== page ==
09/01/10 201 W - + 6 - 5 Too Fat to Fight

Saw this this week from the New York Times, which was writing about the Army's new physical training program. They've spent nearly a decade making the thing, which was rolled out to five posts that handle 145,000 recruits per year. The official goal of the program is to reduce injuries, and better prepare soldiers for combat in rough terrain, such as Afghanistan. It's also an attempt to address a big honkin' problem facing today's military: overweight and unfit recruits.

Reported a report titled "Too Fat to Fight," the proportion of potential recruits who failed their physicals each year rose nearly 70 percent between 1995 and 2008. They cite the cause as a "legacy of junk food and video games, compounded by a reduction in gym classes in many high schools," writes the Times. The article talks about the new fitness routines, which are intended to reduce injuries such as stress fractures, and more accurately reflect the physical activities they'll actually perform in combat. Wow, what a concept.

Read the article, and discuss as desired.

In particular, how's the fat factor affecting fire service recruiting? What modifications or revisions have you seen to fire department physical training problems?

I have a relative that was discharged from the service after they tried repeatedly to get him to loose weight. They even had a sepcific program that he had to go to in order to try. Today, he is 315+ pounds.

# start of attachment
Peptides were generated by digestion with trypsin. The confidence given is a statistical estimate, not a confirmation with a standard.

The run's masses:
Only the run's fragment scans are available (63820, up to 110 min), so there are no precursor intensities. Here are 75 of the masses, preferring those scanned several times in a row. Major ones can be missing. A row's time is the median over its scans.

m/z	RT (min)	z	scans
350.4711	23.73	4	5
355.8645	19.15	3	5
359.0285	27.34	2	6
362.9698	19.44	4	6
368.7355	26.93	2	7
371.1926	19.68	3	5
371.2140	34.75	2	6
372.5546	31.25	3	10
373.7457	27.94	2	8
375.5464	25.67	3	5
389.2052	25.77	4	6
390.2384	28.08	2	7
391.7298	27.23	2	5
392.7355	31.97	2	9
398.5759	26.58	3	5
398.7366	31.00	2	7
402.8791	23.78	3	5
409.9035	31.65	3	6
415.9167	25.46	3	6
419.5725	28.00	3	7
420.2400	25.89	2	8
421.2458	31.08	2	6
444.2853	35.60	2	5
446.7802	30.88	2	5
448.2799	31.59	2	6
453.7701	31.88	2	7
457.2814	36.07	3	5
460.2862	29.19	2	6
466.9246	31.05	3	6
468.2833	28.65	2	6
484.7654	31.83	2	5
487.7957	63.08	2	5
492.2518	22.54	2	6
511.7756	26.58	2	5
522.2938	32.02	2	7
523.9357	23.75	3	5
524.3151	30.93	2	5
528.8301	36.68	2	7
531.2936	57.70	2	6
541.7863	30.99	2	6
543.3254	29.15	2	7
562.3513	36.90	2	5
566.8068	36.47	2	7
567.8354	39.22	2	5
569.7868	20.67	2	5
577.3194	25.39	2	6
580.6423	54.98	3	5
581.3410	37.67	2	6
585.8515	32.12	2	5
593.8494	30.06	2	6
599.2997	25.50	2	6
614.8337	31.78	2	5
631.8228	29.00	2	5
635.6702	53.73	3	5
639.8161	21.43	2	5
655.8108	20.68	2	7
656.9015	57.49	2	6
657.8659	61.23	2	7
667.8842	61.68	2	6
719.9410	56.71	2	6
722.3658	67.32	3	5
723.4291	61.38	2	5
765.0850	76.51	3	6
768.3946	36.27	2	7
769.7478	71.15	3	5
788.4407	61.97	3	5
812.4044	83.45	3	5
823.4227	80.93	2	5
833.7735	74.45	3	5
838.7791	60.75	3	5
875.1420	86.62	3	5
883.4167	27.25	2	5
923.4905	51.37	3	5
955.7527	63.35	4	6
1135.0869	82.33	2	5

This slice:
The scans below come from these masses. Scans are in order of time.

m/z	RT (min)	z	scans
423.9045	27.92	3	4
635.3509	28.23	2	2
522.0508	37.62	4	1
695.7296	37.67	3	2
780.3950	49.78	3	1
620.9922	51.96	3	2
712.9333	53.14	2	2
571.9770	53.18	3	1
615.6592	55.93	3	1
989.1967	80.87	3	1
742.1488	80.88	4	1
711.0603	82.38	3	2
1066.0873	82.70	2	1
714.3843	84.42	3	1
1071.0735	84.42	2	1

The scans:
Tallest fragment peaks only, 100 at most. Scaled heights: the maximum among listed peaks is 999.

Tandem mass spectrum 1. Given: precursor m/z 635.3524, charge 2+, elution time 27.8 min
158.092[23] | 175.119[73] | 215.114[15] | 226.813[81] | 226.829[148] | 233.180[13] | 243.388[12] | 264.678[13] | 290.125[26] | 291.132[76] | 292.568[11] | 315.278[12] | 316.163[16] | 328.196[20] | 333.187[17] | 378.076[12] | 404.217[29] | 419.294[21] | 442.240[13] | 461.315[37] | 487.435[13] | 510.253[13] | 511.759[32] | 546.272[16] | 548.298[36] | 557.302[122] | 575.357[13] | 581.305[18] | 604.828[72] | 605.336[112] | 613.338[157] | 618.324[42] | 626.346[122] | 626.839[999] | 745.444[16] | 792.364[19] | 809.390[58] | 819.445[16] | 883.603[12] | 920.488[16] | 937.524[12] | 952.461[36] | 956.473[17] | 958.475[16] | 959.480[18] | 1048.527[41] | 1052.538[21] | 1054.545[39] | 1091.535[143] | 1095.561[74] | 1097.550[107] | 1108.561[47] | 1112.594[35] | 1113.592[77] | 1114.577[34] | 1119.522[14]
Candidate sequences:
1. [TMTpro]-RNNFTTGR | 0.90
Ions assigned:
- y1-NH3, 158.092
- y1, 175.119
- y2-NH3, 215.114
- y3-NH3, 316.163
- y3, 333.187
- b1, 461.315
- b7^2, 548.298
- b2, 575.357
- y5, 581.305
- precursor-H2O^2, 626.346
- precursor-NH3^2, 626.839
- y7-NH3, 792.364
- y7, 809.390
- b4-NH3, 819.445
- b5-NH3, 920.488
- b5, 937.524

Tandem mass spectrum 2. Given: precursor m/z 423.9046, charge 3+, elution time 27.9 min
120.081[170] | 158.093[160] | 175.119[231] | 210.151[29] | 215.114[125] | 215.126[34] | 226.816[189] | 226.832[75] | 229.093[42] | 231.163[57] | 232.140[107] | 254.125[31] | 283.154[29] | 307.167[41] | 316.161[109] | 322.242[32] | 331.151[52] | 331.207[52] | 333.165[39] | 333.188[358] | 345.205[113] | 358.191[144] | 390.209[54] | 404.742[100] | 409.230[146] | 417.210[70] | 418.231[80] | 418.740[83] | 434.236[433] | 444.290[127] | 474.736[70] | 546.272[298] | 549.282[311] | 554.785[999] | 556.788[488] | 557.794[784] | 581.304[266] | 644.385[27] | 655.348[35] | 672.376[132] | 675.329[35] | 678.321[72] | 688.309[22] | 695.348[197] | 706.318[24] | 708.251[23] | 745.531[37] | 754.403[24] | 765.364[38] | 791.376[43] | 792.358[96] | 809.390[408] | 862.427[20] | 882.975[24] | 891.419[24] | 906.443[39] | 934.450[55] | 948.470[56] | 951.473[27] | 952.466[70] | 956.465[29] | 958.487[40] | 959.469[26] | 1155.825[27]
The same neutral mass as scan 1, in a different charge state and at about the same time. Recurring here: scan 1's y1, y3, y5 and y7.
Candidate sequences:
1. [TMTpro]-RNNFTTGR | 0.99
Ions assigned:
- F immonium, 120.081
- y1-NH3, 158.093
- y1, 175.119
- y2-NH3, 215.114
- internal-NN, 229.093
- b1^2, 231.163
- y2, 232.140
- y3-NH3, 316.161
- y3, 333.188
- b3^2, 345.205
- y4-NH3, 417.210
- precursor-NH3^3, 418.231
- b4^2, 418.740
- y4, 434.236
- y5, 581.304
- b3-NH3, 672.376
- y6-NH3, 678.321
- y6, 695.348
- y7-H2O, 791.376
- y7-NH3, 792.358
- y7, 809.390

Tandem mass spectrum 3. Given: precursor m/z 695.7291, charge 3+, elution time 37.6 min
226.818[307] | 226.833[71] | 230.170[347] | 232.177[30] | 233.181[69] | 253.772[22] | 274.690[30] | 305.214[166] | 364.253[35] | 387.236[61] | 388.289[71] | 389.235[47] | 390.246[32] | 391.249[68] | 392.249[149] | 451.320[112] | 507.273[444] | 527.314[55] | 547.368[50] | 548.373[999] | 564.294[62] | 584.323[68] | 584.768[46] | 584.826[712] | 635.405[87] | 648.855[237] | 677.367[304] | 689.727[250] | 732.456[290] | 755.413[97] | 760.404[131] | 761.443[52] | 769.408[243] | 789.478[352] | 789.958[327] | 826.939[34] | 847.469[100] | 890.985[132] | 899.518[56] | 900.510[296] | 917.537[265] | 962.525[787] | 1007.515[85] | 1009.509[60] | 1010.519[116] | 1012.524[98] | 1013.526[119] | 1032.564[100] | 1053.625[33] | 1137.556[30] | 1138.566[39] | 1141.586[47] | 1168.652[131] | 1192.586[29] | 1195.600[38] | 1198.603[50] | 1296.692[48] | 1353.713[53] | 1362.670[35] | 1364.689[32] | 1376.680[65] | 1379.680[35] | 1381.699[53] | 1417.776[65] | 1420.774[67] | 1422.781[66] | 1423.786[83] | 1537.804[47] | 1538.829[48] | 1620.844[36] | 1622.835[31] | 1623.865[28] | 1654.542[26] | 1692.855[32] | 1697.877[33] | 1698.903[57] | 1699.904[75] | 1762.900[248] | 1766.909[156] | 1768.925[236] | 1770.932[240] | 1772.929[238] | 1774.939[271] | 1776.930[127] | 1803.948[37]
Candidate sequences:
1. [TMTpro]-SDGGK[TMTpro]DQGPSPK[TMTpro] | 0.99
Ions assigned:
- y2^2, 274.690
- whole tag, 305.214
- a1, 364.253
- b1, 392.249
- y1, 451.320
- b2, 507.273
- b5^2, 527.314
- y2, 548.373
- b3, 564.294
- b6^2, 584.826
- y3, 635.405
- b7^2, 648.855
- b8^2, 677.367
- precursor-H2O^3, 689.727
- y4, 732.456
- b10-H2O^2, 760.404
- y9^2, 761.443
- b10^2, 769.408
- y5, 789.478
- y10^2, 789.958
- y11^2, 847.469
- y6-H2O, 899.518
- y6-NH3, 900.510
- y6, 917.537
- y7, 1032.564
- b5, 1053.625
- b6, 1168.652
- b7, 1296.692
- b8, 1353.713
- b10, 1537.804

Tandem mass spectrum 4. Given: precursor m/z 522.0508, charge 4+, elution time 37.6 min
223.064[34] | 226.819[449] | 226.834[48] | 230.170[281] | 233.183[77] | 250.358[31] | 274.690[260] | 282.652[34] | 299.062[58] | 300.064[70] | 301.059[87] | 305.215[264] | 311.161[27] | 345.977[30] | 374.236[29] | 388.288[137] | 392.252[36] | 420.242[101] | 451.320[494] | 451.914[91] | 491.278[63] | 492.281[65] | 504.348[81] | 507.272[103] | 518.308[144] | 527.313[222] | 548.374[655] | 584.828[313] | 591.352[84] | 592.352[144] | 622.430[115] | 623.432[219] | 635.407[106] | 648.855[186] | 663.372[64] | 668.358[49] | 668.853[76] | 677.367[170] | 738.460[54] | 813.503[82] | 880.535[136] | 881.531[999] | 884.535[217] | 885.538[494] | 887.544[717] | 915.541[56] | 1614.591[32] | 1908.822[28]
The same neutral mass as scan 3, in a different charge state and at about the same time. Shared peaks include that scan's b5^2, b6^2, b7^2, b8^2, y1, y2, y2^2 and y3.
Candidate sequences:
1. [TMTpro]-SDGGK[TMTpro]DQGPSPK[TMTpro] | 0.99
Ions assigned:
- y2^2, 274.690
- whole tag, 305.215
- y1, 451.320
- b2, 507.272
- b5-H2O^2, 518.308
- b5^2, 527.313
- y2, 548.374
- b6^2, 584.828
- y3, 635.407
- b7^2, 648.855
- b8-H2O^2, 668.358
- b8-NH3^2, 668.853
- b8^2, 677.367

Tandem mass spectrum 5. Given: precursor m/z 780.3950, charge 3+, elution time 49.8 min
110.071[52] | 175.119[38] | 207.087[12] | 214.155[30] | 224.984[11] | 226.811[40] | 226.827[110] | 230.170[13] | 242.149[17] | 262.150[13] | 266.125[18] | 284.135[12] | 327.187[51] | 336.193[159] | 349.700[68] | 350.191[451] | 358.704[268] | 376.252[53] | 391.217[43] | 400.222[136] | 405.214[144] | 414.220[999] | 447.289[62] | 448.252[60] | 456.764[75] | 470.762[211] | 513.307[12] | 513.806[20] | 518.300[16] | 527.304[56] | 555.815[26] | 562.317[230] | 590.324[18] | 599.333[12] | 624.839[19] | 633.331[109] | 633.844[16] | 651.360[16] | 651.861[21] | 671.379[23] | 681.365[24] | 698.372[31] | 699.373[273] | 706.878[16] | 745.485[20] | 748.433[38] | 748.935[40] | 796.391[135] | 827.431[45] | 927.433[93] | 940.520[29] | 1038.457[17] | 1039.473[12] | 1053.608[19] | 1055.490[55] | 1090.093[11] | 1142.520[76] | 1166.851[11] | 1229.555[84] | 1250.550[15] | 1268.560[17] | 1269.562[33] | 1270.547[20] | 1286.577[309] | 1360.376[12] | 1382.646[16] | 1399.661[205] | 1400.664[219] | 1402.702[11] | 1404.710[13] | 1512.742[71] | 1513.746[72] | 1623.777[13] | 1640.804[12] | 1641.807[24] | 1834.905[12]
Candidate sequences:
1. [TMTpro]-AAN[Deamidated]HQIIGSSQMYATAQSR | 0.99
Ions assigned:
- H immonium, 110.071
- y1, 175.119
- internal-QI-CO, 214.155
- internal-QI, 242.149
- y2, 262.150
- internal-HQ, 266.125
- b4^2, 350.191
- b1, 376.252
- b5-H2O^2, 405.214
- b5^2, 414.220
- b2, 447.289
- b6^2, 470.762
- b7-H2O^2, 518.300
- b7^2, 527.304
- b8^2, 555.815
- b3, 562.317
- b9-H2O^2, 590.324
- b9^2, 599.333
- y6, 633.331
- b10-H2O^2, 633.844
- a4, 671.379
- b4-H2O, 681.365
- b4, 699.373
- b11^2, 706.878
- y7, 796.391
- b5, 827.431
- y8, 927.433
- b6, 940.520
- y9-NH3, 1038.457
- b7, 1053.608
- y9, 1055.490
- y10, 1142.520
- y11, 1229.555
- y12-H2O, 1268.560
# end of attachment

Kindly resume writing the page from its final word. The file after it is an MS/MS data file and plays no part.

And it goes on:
I have also heard that the US Army is going towards a more overall fitness program, even having Tony Horton of P90X fame help out in order to correct these issues.

So here in the emergency service field. I dont think we have the issue when it comes to recruiting, I think we have the issue with the members we retain. This is NOT pointed to one specific area, (so those with hurt feelings, get over it) but there is an increase in over weight and heavier members of both fire and ems, both paid and volunteer, in this area. Causes? As mentioned in this post – junk food, video games, sedintary life styles…from young to adults. Also, take a poor EMS crew running their 15th call of the day, with no break…. Five Guys or Cookout may be the only option, IF they get to eat.
We also need to look at our examples though too. You cannot expect your compaines, or your staff to be fit and work out if YOU as a supervisor, or as the strong influence in your group, are not in shape or not at least making an effort to be in shape as well.

That said the cooler weather is coming, lets all get out and do more to be physically fit….we all could stand to loose 5-15 lbs.

And yes…I am overweight, just like the rest.
my 2 cents on fat - 09/01/10 - 09:41

FD physical training problems?...I dont see any problem at all…. I think anyone has to do is look at some of the pics you post and it shows just how big some of the people in the fire service are…especially people in higher rank/position which sets a VERY poor example for future recruits..
surprised - 09/01/10 - 15:49

From what I have seen, in the Military fitness standards are not enforced the same the further up in rank you go. I have seen countless Sr. Enlisted and Officer ranks who did not meet any fitness standard nor were they required to participate in the required annual fitness tests and screenings.

The fire service should have the same annually fitness testing. We are required to pass a PAT to get hired, we should have to maintain that standard during our career, NO MATTER WHAT YOUR RANK/LENGTH OF SERVICE.

What is the leading cause of death in the fire service?? We can prevent a lot of heart attacks by promoting a healthier lifestyle and more cardiovascular exercise in the fire service. This isn’t something that should be done, its something that NEEDS to be done.
Standards - 09/01/10 - 17:49